“American Record Companies and Producers (1888 – 1950)” Has Gone to Press


American Records Companies and Producers

An Encyclopedic History

By Allan Sutton

760 pages • 7″ x 10″
Library binding (full-cloth hardcover, Smyth-sewn)
Limited edition of 300 copies

Release date and price to be announced


From the Preface: Criteria for Inclusion

… To be included, a company or individual must have produced phonograph records (disc or cylinder) for entertainment purposes from 1888 through 1950, with the intent to distribute or sell those products to the general public, or a significant portion thereof. This includes companies that produced records exclusively for jukebox use, the contents of which ultimately were disseminated to the public; subscription operations, which although limited in sales goals, still dealt with the public at large; and transcription or custom studios that did not have their own labels but recorded masters for commercial producers.

“Entertainment,” of course, is largely in the eye of the beholder. Modern readers, for example, might not think of political speeches as entertainment, but many of our ancestors did, and so I have included operations like The Nation’s Forum.

The criteria have been relaxed mainly for the earliest cylinder producers (the North American Phonograph sub-companies), due to the nature of the early phonograph business. Cylinder records at that time were employed largely for use on coin-operated machines, in “phonographic concerts,” and as demonstration items in phonograph showrooms. We know from numerous newspaper accounts that many of the early phonograph companies made their own recordings, often employing a mixture of local and visiting talent. A tremendous number of cylinder recordings undoubtedly were made during the 1880s and 1890s that received public exposure but never were formally listed for sale or duplicated in any significant quantity. Because so few cylinders and catalogs have survived from this period, we cannot rule out the possibility that all of these companies made original recordings, at least for demonstration to the general public, if not for outright sale. Therefore, all have been included.

Custom and personal labels (which overlap at times) present a less clear-cut situation. Both were self-financed ventures, with limited distribution goals, but those are not automatically grounds for exclusion. The key to inclusion here is the presence of a business model, or at least the appearance of one, to the extent that it can be determined from the remaining evidence. Some custom products that were not advertised to the general public — such as certain Ku Klux Klan and religious labels — still had sufficient marketing and distribution to merit inclusion. In deciding which to include, I have factored in (to the extent possible, given the scarcity of data on many of these ventures) the nature and number of artists featured; where, how, and to whom the records were marketed; and whether surviving documentation and the general nature of the output suggests the venture was intended to be an ongoing, albeit limited, business.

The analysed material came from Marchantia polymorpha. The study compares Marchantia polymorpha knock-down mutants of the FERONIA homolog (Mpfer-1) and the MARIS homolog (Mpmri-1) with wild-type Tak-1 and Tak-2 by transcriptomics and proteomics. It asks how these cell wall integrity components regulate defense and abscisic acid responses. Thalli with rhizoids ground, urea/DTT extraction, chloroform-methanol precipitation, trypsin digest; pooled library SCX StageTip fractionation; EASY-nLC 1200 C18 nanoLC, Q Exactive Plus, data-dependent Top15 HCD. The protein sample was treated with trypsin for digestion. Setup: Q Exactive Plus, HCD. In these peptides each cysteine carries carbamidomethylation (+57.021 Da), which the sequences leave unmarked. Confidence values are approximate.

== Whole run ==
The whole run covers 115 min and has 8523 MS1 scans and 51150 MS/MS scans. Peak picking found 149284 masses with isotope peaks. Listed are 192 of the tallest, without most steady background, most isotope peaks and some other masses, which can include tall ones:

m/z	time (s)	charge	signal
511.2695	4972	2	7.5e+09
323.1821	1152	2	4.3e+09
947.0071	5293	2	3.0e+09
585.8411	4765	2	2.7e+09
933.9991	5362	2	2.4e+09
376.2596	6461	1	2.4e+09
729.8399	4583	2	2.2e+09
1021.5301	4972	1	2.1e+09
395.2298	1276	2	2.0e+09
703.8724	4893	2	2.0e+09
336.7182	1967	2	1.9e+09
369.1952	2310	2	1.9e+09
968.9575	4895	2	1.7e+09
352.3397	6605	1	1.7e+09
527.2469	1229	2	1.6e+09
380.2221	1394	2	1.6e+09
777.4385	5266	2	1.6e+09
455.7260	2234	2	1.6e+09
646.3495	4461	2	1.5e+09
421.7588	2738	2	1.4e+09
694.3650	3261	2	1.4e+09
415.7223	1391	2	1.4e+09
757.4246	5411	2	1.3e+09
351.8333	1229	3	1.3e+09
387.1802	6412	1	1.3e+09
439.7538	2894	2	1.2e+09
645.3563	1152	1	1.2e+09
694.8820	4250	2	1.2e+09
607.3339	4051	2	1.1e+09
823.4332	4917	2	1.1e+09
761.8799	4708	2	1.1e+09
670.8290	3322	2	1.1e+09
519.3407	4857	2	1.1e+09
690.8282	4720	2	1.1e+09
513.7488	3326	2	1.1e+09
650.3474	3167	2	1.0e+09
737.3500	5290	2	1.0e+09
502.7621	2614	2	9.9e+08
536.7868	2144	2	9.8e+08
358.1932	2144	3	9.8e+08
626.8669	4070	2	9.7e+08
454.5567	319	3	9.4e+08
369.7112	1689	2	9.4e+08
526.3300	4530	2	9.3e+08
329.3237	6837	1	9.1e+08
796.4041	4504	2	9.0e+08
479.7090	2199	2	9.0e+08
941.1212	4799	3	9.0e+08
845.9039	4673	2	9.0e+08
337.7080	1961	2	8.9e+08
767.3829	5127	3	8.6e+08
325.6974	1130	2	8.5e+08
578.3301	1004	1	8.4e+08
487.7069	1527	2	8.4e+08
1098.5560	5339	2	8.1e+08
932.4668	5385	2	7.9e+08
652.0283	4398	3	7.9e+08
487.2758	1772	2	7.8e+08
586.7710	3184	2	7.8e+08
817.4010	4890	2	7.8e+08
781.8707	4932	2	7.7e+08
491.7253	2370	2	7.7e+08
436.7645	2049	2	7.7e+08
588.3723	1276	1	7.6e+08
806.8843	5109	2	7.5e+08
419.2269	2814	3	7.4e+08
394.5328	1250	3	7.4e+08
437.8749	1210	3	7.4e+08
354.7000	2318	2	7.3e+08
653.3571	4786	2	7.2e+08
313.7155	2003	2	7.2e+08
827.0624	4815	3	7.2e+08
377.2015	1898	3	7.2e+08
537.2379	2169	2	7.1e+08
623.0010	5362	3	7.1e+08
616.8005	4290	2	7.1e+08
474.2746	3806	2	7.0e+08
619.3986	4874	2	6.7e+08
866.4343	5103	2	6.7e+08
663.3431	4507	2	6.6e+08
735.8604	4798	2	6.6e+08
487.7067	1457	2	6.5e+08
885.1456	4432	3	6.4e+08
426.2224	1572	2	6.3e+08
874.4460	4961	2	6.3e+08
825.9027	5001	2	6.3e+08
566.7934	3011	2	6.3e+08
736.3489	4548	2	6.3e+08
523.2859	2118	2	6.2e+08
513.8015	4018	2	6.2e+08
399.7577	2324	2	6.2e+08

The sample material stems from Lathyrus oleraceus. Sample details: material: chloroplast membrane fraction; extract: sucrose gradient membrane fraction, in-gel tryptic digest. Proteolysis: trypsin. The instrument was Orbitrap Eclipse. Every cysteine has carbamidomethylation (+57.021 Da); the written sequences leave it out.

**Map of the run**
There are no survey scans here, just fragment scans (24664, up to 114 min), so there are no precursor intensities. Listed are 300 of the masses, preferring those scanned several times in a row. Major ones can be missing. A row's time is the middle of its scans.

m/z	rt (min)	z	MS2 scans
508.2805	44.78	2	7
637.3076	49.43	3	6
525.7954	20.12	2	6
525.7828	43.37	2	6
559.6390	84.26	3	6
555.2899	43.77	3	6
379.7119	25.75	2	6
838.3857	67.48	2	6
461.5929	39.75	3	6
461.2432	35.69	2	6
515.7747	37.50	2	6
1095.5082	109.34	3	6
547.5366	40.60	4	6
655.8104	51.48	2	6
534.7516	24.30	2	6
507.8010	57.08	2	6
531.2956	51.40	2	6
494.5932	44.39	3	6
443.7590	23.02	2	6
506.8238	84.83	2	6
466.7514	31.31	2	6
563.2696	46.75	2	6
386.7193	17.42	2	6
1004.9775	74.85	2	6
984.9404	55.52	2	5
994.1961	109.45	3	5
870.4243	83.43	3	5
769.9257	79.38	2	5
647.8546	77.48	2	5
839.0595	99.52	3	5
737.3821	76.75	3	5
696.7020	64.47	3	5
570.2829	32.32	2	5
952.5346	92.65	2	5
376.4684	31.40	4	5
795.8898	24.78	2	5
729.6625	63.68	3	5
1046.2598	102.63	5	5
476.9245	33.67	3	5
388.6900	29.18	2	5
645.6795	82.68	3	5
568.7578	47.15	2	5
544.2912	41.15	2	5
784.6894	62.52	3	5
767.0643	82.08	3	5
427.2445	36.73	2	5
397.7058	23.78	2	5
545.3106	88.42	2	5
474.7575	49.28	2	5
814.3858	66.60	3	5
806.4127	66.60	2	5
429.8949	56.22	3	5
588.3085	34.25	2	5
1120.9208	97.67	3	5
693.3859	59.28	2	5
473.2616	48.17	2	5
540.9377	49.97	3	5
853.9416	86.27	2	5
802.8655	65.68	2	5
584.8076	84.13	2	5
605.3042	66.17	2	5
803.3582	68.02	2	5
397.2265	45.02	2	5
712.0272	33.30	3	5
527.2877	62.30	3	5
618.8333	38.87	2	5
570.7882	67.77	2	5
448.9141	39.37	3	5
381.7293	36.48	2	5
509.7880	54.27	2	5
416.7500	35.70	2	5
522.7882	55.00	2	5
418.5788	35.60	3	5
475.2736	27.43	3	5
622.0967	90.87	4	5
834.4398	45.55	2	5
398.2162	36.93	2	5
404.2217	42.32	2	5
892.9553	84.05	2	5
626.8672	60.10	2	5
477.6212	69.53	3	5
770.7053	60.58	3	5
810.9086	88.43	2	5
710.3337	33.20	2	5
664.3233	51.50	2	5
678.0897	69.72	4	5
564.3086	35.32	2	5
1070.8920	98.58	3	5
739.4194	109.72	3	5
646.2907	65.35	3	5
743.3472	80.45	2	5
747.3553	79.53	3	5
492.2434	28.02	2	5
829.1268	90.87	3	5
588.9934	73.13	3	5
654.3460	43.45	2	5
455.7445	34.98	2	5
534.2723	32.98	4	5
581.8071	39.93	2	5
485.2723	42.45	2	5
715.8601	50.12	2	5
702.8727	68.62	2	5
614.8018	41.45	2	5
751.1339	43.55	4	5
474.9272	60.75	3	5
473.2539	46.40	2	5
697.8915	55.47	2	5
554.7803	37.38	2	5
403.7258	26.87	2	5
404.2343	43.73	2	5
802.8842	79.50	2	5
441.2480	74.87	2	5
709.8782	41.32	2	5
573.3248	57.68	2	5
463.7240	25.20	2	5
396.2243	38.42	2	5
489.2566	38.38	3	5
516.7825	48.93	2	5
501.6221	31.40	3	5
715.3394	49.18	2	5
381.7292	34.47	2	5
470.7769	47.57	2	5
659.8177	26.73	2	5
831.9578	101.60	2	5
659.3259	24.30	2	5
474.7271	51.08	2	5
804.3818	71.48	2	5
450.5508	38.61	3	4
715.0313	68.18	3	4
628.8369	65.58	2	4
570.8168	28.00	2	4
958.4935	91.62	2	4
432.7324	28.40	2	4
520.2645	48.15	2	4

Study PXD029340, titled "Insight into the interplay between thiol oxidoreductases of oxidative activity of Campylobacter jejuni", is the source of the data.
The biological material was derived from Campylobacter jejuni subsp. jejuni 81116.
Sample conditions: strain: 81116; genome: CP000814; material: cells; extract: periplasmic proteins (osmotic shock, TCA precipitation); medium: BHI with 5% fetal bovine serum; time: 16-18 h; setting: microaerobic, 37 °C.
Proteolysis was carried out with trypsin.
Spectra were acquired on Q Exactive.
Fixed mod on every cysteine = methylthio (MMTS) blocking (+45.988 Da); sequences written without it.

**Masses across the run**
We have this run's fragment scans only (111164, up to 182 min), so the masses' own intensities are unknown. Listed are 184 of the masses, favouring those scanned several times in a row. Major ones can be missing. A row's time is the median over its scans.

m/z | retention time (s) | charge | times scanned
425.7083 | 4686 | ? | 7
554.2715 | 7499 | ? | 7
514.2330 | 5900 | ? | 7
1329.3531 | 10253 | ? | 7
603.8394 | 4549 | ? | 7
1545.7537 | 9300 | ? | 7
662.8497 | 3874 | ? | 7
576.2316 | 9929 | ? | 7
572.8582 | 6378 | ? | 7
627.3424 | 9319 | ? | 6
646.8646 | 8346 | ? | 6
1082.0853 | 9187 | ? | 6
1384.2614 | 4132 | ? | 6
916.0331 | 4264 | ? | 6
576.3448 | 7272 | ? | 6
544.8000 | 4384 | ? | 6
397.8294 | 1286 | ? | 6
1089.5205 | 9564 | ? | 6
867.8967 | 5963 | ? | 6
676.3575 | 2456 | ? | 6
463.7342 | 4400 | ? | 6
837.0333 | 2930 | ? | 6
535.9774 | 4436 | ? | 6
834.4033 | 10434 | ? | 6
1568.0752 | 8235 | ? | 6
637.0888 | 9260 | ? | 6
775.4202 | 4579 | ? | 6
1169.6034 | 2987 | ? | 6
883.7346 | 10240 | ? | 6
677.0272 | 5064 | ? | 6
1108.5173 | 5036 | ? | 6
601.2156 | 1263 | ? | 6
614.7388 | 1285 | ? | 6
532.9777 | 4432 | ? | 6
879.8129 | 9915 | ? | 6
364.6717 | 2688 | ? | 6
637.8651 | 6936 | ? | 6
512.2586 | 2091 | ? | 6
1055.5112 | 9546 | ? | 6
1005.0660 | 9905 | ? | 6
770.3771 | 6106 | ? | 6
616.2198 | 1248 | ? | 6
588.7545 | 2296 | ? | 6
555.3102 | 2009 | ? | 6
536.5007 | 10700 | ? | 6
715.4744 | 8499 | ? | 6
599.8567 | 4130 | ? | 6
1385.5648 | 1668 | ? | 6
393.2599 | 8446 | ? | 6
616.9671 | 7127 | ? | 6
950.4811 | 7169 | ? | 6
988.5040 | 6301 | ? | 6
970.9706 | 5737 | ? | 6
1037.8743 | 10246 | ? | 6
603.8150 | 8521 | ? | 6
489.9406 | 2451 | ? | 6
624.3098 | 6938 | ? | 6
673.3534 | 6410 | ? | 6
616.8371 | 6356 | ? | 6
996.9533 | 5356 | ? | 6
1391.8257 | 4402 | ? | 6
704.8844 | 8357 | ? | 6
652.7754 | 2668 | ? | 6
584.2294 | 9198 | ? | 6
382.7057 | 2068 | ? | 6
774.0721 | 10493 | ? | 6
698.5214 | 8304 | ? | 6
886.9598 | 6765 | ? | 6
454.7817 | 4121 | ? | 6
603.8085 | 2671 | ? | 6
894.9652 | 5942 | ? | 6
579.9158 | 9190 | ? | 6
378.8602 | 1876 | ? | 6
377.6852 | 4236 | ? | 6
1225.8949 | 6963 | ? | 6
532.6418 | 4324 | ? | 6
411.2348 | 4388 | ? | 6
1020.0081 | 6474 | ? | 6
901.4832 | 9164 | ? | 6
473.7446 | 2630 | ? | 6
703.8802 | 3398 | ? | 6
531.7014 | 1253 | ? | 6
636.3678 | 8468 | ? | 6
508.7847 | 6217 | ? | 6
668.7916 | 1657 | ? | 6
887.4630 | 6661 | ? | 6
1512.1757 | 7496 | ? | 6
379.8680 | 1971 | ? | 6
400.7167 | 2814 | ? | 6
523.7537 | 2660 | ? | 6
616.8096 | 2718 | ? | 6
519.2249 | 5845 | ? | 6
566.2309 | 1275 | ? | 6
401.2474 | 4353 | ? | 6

Personal or “vanity” issues (self-financed records made purely for the edification of the artist and perhaps a few fans or family members) are not included. The intent usually appears to have been nothing more than to produce a personal souvenir and perhaps sell a few copies. There were a few notable exceptions, such as the Columbia Personal Records made for Roland Hayes, which became the basis for a very modest and short-lived mail-order business. However, the vast majority of personal issues one is likely to encounter were made for amateurs or semi-professionals who are long forgotten today, often for reasons that are painfully obvious to modern listeners. Some personal-record ventures undertaken by professional artists, like Roland Hayes and the Christian and Missionary Alliance Gospel Singers, more closely resemble custom-label operations. They have not been included mainly because of the slippery-slope factor; an examination of all known personal records would require a volume unto itself.

Labels intended for the ethnic markets present a similar challenge. Papers trails range from sparse to nonexistent for most early ethnic labels, and some appear to have been owned or operated by the artist they feature, which seemingly places them in the personal-record category. Further investigation, however, has revealed that many of these companies were indeed being operated as commercial entities, filing copyright and trademark applications, advertising in domestic foreign-language papers, and selling through small retail establishments in immigrant communities. Although it is likely that some I have chosen to include to do not fully meet the criteria established for this work, I prefer to err on the side of inclusiveness.

Not included are companies that produced only children’s, educational, or special-use recordings (air-checks, radio transcriptions, sound-effects records, parakeet-training records, etc.), unless they supplied masters to commercial labels; companies that did not make or commission original recordings (primarily those who produced only reissues or relied entirely on imported or other licensed recordings, unless those recordings were specially commissioned for their use); and, with several unusually interesting exceptions, pirating operations….


Includes: More than 1,100 Detailed Entries • Introductory Overview of the American Recording Industry (1888 – 1950) • User’s Guide • Company Genealogies and Timelines • Glossary • Selected References • Label Index • Subject Index